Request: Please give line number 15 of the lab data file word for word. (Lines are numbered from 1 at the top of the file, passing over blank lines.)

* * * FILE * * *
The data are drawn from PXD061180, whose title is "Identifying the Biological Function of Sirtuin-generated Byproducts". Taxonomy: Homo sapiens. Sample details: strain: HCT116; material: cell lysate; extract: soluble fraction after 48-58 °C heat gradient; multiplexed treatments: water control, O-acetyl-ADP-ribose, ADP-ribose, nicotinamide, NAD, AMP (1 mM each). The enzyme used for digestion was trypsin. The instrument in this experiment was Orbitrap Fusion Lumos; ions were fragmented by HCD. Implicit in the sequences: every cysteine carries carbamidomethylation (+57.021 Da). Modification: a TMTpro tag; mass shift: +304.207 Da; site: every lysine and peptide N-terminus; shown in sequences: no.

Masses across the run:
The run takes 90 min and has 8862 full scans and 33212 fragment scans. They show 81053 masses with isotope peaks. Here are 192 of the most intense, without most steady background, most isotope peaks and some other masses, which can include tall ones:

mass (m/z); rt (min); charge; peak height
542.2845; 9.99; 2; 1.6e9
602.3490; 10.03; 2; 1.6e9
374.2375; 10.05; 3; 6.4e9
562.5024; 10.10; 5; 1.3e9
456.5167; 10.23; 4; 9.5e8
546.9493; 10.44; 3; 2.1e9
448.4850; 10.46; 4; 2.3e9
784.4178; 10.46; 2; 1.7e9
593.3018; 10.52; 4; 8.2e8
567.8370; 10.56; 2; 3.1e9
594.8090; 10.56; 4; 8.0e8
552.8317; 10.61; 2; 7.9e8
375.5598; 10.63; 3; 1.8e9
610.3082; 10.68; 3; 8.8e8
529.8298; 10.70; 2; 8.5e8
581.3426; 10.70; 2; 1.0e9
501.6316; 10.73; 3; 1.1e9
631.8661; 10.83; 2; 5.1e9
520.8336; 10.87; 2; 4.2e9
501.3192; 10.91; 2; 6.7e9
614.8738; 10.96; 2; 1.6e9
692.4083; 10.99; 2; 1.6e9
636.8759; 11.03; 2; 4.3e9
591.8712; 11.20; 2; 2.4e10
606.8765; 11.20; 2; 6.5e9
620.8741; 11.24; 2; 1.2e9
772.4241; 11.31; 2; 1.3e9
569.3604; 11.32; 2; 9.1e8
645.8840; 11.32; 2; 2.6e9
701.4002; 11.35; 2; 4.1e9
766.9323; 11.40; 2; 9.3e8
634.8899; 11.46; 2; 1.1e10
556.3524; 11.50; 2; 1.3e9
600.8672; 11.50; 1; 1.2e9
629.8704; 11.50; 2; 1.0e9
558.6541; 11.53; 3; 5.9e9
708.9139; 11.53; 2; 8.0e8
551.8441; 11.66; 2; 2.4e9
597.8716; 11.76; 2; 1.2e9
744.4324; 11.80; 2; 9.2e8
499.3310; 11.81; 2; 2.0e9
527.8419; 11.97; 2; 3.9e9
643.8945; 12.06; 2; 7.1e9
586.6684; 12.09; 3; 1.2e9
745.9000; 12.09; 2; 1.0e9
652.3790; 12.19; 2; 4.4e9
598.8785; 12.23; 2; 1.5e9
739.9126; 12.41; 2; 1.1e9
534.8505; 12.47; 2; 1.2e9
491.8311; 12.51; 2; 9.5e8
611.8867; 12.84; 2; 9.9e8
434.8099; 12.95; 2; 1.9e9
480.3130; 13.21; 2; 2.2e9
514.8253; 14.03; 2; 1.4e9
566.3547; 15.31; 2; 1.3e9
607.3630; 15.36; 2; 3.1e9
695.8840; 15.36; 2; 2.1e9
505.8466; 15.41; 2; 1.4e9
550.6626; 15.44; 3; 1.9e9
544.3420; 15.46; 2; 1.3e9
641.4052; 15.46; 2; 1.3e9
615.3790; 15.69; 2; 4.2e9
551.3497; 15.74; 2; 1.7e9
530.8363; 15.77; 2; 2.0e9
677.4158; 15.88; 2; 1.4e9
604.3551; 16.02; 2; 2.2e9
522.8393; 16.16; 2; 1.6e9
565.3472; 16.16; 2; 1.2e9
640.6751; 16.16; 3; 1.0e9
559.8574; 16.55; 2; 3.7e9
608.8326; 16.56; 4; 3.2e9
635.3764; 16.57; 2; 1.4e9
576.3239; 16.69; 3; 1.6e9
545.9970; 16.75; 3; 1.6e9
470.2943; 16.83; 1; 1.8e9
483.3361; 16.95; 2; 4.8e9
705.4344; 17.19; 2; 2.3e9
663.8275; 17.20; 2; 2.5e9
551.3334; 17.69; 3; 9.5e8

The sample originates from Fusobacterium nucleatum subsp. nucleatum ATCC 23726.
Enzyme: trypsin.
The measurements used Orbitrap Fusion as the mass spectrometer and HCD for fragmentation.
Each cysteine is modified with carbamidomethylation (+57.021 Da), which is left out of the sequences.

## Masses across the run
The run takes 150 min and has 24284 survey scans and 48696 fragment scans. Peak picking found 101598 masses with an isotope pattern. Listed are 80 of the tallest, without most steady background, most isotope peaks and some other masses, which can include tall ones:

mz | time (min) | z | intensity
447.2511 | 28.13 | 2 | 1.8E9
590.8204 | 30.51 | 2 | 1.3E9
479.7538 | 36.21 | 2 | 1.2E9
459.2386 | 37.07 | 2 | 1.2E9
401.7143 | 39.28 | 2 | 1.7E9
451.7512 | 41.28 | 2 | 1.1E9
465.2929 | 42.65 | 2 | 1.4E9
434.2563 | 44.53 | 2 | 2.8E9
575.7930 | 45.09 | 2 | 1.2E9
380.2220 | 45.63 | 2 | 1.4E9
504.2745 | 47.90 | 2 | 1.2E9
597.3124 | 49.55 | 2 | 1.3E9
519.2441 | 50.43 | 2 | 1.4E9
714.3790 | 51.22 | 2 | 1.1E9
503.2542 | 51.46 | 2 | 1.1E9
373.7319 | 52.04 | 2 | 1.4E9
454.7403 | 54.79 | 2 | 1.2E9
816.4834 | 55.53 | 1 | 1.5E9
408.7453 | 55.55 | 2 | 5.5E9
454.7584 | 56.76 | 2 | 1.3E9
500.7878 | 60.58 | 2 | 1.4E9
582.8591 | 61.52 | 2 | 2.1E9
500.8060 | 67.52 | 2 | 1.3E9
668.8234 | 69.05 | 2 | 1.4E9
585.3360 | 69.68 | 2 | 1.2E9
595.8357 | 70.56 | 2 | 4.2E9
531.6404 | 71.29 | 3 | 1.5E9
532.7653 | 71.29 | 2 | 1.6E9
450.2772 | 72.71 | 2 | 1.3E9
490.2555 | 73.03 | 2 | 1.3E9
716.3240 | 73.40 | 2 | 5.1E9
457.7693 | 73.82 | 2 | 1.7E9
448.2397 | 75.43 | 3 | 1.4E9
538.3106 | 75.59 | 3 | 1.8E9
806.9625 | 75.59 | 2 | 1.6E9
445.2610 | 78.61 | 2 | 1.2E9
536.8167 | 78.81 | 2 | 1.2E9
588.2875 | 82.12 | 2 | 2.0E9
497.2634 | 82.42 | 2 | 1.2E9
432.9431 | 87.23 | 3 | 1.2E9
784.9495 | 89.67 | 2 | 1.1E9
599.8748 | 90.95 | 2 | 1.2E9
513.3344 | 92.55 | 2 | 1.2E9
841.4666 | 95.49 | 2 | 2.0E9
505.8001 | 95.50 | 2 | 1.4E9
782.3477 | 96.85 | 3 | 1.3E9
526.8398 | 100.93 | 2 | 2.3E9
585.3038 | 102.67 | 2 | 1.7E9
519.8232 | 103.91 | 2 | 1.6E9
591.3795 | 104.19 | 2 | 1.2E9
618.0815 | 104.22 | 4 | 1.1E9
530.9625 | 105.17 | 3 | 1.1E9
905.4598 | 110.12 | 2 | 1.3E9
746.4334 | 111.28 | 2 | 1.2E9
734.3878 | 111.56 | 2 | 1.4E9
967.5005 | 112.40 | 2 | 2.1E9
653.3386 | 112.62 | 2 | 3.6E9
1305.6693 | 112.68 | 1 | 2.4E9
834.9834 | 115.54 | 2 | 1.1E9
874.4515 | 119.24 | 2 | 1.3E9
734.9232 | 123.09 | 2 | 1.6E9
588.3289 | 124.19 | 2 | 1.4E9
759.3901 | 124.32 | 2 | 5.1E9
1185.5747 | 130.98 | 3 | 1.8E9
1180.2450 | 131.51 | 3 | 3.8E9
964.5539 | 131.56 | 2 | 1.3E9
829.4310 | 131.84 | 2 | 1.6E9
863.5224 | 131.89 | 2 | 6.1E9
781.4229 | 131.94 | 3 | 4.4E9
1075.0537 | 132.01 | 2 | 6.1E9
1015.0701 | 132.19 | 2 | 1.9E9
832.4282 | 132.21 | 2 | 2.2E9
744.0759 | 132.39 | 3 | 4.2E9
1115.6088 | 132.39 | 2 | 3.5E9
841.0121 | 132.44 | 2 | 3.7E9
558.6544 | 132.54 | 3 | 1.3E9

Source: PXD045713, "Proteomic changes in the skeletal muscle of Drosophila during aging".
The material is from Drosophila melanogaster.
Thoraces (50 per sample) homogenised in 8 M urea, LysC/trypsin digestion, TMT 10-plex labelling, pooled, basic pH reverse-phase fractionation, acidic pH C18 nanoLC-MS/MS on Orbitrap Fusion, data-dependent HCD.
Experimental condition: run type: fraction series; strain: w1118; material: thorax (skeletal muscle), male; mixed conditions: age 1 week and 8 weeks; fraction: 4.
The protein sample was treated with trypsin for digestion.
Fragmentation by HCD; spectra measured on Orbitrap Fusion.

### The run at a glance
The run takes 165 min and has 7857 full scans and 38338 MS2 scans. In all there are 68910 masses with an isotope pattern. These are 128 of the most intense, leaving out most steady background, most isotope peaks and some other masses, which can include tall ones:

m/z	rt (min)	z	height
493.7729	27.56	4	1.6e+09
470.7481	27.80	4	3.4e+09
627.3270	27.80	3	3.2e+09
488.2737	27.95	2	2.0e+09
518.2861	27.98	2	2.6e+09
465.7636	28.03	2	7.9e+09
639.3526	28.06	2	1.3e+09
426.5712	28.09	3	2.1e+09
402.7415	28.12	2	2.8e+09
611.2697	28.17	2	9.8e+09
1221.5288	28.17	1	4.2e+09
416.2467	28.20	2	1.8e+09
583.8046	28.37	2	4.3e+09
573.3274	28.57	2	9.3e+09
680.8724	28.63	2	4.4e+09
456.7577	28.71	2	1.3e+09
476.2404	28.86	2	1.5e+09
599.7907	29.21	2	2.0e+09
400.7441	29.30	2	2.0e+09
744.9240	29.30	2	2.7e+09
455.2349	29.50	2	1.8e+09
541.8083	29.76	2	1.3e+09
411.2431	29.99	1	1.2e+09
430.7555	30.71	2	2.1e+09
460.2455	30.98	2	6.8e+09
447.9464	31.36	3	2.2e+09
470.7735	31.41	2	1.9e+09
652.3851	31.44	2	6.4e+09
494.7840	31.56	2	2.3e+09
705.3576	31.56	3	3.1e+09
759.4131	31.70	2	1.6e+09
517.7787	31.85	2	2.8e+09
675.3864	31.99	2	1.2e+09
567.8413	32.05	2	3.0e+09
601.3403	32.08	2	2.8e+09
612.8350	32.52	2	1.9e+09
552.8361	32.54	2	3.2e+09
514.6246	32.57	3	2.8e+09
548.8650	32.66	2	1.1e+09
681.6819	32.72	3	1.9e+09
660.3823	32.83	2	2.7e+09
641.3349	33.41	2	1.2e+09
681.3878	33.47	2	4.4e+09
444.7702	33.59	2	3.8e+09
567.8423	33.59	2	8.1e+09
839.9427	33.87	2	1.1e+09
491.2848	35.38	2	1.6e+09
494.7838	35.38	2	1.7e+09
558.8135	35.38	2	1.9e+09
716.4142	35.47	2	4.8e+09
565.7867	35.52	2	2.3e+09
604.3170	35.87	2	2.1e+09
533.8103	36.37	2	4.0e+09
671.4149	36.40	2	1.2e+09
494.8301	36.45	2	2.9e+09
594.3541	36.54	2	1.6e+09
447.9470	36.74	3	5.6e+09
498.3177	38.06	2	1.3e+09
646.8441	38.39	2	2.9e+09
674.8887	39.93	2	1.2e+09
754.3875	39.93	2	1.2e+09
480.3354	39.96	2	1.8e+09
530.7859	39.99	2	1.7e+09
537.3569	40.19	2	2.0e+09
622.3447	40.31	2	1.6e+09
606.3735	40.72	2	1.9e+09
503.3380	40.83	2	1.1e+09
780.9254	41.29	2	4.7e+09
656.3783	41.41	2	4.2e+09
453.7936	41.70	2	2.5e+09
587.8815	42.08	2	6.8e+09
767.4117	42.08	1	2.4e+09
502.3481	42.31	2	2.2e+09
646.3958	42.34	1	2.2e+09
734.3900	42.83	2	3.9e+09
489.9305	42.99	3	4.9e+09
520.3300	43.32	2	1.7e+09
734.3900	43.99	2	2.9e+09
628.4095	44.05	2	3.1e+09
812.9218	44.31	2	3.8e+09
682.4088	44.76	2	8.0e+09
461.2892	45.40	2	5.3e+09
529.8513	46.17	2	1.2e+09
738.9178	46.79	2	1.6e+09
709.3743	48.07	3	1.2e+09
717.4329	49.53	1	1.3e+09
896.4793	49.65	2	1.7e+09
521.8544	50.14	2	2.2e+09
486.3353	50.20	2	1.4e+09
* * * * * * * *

594.8090; 10.56; 4; 8.0e8